So many people want to be the thing that most people will like, whether it is representative of their true selves or not. Instead of revealing themselves, they connect with identifiers that are broad enough to buffer them from having to attend to their inner lives. Morrissey and his fans inherently buck this, because so many of them began to express their individuality against a backdrop of normative expectations, and it was Morrissey’s lyrics and sound that gave them the understanding that life didn’t have to be like that. 

Speedway” takes on media mobbings. As the song reaches its crescendo, he croons “I could have mentioned your name / I could have dragged you in / guilt by implication / by association / I’ve always been true to you.” It makes sense; Morrissey was mobbed and shamed before it was an everyday occurrence. He’s been called every progressive slur in the book before progressivism was even a thing.

In the US, and online, there is a growing concern among artists that art should contain political activism within it. Morrissey is a peculiar case study in that he has always been political yet embodies the spirit of aestheticism almost perfectly. He exists within the realm of the sublime, a beauty through pain of sadness that speaks to his fans, refugees from mainstream pop joy.

He has disdain for any of those men and women who aspire to lead nations. One of his many concert backdrops featured Margaret Thatcher about to be whacked with a baton by an officer astride his horse. Those who take his unapologetic free speech advocacy as some sort of right-wing dog whistle should take note that this is still the man who proclaimed that the Queen was dead, called for Margaret on the guillotine, and claimed in song, “We won’t vote conservative!”  

The political songs are often the ones that miss the mark in an emotional context, precisely because his ability to connect on the heartfelt songs is so stellar. But they bring weight to this tour that marked the end of Morrissey’s personal boycott of Canada over barbaric seal hunting practices. In coming back, he said, “My stance was ultimately of no use and helped no one. My voice was drowned out by the merciless swing of spiked axes crushing the heads of babies. On my return to Canada I feel that I can be of more use by making sizeable donations to animal protection groups in each city that I play.”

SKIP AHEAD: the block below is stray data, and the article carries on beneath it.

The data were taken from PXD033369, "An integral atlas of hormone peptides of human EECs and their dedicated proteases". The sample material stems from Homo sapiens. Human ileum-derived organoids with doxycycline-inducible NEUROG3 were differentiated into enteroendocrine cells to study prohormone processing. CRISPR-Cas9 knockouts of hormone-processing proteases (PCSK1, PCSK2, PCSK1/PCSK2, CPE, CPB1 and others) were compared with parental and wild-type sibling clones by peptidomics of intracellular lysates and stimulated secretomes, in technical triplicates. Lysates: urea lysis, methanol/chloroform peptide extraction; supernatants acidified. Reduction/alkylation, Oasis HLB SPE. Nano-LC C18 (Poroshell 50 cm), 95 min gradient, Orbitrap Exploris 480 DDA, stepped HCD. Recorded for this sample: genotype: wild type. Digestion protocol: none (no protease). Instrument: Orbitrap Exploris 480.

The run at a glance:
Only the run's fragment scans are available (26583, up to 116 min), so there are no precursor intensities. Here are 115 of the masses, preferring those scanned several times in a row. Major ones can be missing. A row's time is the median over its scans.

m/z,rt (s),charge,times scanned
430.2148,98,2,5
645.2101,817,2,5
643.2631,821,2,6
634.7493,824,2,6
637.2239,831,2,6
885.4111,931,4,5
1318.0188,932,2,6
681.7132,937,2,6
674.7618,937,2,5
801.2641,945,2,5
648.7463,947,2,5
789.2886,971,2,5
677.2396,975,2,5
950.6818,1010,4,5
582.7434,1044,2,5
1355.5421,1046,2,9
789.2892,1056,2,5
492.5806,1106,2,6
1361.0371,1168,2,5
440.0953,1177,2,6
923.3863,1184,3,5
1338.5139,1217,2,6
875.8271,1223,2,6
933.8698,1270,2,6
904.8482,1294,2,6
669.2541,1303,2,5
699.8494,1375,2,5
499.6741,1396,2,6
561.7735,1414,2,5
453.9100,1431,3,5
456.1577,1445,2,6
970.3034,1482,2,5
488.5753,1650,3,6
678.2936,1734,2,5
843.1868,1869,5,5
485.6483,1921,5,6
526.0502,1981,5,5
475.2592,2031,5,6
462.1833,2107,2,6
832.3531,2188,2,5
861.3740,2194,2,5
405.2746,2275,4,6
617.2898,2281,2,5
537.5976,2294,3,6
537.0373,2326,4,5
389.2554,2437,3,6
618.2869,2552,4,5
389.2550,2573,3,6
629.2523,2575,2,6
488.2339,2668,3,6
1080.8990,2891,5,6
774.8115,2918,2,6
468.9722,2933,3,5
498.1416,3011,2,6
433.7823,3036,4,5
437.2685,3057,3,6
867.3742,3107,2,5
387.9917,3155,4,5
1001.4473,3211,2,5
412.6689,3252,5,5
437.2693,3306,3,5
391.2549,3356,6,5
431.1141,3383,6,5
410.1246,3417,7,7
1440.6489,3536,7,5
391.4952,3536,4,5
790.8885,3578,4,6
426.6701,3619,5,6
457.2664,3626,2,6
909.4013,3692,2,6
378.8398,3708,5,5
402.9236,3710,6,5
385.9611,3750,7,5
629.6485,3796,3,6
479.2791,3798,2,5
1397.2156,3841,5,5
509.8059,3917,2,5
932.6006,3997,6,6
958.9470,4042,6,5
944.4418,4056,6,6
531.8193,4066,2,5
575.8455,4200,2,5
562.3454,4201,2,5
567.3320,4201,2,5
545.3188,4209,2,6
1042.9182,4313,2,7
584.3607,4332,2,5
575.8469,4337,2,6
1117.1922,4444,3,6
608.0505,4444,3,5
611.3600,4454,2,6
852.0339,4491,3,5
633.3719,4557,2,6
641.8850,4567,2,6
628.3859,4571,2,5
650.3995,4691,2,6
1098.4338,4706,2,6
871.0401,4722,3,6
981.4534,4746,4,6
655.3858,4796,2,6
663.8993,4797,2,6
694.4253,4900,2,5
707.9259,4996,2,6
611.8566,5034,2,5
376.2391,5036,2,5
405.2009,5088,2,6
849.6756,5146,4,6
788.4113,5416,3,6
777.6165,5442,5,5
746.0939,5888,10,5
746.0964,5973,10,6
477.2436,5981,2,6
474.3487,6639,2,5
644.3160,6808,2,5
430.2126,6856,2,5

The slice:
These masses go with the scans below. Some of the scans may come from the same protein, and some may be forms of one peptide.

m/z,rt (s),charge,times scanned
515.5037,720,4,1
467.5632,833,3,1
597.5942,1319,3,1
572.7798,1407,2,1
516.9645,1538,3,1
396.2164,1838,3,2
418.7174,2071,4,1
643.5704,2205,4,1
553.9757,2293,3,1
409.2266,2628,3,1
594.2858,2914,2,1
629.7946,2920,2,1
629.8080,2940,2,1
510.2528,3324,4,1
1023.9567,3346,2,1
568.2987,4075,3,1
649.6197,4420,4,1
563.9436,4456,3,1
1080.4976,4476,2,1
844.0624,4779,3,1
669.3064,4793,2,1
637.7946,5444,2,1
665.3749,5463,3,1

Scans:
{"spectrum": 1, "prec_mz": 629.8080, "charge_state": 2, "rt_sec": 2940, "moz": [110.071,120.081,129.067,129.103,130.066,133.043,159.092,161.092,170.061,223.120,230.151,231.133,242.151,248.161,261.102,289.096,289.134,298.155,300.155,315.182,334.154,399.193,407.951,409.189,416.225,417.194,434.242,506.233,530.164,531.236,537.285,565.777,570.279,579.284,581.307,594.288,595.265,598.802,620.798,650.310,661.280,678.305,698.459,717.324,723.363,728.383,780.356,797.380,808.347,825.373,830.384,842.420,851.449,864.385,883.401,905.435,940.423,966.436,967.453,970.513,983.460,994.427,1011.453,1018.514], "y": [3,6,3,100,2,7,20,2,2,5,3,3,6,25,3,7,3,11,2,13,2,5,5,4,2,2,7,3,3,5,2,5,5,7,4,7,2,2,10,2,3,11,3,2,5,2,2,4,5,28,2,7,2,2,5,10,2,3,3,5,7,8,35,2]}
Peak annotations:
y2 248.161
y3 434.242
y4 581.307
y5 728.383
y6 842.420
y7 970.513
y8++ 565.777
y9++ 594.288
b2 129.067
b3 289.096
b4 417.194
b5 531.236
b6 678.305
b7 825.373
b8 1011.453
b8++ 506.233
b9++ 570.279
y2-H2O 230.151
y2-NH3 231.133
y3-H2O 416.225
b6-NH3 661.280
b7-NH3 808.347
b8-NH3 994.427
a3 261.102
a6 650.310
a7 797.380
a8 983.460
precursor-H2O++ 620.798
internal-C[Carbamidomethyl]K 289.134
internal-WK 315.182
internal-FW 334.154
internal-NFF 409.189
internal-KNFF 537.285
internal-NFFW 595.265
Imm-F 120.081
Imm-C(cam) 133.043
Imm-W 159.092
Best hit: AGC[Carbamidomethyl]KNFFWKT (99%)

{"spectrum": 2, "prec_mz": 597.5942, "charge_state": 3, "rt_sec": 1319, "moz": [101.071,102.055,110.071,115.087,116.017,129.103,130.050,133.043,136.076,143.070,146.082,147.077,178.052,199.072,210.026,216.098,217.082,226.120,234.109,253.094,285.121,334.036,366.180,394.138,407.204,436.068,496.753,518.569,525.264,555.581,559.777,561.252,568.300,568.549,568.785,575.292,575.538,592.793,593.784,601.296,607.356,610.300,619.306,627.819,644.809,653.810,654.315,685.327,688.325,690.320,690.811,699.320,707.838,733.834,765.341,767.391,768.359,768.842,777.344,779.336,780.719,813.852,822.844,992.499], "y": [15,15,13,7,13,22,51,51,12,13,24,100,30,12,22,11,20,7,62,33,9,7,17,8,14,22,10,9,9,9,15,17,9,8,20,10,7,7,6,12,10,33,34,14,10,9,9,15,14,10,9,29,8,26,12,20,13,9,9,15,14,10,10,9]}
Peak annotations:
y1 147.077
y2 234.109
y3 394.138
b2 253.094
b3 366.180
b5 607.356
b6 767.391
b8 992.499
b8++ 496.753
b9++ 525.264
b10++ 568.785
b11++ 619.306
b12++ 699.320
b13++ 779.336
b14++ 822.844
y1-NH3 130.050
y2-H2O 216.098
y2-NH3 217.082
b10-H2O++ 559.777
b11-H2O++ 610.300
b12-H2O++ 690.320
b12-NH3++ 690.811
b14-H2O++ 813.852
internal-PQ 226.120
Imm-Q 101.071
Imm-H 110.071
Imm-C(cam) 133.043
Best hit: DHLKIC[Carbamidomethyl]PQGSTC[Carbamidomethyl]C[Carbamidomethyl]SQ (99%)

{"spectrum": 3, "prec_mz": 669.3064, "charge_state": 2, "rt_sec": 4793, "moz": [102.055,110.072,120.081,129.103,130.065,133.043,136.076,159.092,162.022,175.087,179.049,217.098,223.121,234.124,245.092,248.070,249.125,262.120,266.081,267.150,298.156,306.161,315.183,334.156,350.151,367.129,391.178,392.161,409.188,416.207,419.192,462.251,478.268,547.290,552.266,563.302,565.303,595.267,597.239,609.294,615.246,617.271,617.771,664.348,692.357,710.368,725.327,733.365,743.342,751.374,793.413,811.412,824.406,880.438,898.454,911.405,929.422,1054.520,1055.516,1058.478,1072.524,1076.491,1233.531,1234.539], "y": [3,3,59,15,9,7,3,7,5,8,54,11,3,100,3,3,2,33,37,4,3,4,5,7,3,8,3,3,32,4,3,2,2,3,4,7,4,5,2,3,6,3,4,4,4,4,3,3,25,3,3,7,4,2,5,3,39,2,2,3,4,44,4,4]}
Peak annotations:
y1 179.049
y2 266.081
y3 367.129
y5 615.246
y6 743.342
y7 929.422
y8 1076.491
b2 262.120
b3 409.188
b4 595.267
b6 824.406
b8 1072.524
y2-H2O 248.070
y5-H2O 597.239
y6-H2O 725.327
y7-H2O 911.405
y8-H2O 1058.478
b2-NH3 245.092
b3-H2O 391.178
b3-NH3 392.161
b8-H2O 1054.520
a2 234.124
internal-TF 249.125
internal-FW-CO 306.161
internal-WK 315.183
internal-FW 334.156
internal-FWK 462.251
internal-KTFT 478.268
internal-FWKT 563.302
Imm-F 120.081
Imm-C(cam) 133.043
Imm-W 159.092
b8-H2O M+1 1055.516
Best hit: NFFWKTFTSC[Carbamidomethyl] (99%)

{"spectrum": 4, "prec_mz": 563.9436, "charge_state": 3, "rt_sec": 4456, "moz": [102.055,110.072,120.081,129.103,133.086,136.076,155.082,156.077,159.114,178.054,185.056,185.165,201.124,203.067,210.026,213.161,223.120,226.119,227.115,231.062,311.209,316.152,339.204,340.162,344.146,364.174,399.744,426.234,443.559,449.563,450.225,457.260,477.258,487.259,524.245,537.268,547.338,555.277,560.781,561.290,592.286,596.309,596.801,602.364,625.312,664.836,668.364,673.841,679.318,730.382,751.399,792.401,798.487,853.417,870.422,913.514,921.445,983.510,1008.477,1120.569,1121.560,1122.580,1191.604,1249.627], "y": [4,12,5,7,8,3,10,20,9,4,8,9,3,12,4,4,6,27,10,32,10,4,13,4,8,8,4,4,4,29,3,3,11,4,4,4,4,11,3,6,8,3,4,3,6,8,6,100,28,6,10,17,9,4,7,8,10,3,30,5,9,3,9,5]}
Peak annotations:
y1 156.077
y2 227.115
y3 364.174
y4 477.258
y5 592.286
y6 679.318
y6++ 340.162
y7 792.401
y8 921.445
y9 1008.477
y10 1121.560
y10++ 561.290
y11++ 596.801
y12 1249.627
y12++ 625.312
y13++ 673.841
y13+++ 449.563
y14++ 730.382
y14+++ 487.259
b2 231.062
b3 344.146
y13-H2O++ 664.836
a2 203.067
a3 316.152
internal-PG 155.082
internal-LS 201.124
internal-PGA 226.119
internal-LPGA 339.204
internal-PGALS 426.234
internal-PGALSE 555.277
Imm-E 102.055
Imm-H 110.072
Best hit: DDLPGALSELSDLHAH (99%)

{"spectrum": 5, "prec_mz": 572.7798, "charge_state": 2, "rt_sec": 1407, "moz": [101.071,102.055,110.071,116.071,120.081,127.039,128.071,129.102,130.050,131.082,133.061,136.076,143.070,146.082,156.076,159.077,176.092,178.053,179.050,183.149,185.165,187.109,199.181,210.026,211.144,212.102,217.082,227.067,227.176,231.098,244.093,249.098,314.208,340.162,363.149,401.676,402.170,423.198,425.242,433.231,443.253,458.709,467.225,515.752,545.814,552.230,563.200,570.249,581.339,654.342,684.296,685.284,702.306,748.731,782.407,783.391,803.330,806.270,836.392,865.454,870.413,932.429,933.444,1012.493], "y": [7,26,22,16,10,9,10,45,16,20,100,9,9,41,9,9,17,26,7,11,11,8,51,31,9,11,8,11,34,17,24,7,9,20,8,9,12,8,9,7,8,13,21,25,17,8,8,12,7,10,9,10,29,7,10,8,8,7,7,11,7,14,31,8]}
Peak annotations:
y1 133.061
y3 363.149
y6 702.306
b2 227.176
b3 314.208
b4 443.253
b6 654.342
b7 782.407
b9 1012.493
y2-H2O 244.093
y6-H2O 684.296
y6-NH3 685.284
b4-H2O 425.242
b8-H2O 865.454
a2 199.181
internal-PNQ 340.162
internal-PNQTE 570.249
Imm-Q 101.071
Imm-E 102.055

Morrissey has the most intense fandom ever. For most, it’s a lifelong love affair that began with songs heard in early teenage years that carried them through those difficult years. The feeling that an artist truly understands the pain of growing up from a shy child into a miserable adult cannot be underestimated.

We listen to Morrissey because he speaks to that part of us that we don’t readily share. To recapture feelings of love and red wine on lazy summer afternoons, to live the songs of our hearts, the places where shame keeps us from expressing true desire, true loss, true hopeless expectation. But unlike so many of his peers in alt rock, Morrissey does it with both a deep reservoir of artistic knowledge and a sense of humour, like Oscar Wilde, James Joyce, Dorothy Parker. The smirk that plays at the edges of his mouth, at the edges of his verse, give us the feeling that no matter how miserably we have failed, it doesn’t matter if we rise again, because rising is not the goal, laughing at our tears is.

A mass of vulnerability crams into the theatres where he plays, and while we yearn for the old songs, he gives us something better. New ideas and perspectives that we weren’t expecting, that jar our realities and keep us from sinking into the peevish darkness. We can fight him, debate him, feel antagonized and betrayed as though by a lover we have loved more than he has loved us. Because despite his love for his fans, it’s we that keep reaching out for more of this fascinating artist, who, decades into his career, continues to deliver a vulnerable, expressive distance.

On the way to Toronto, the tiny, flimsy airplane was dotted with Morrissey shirts. A few hours before the first concert, the cafe girl asked us what we were doing in town; she had never heard of Morrissey. In that moment, it was inconceivable to us that one could ask such a question. It was also true of the customs guy, the hotel clerk, and for sure the kids in the hotel lobby watching the new Taylor Swift video on their iPhones. But for us—as well as thousands of jean-jacketed, rockabilly Betties and Quiffed-up, tattooed Latino fanboys—in the hours leading up to the first show, Morrissey was the world.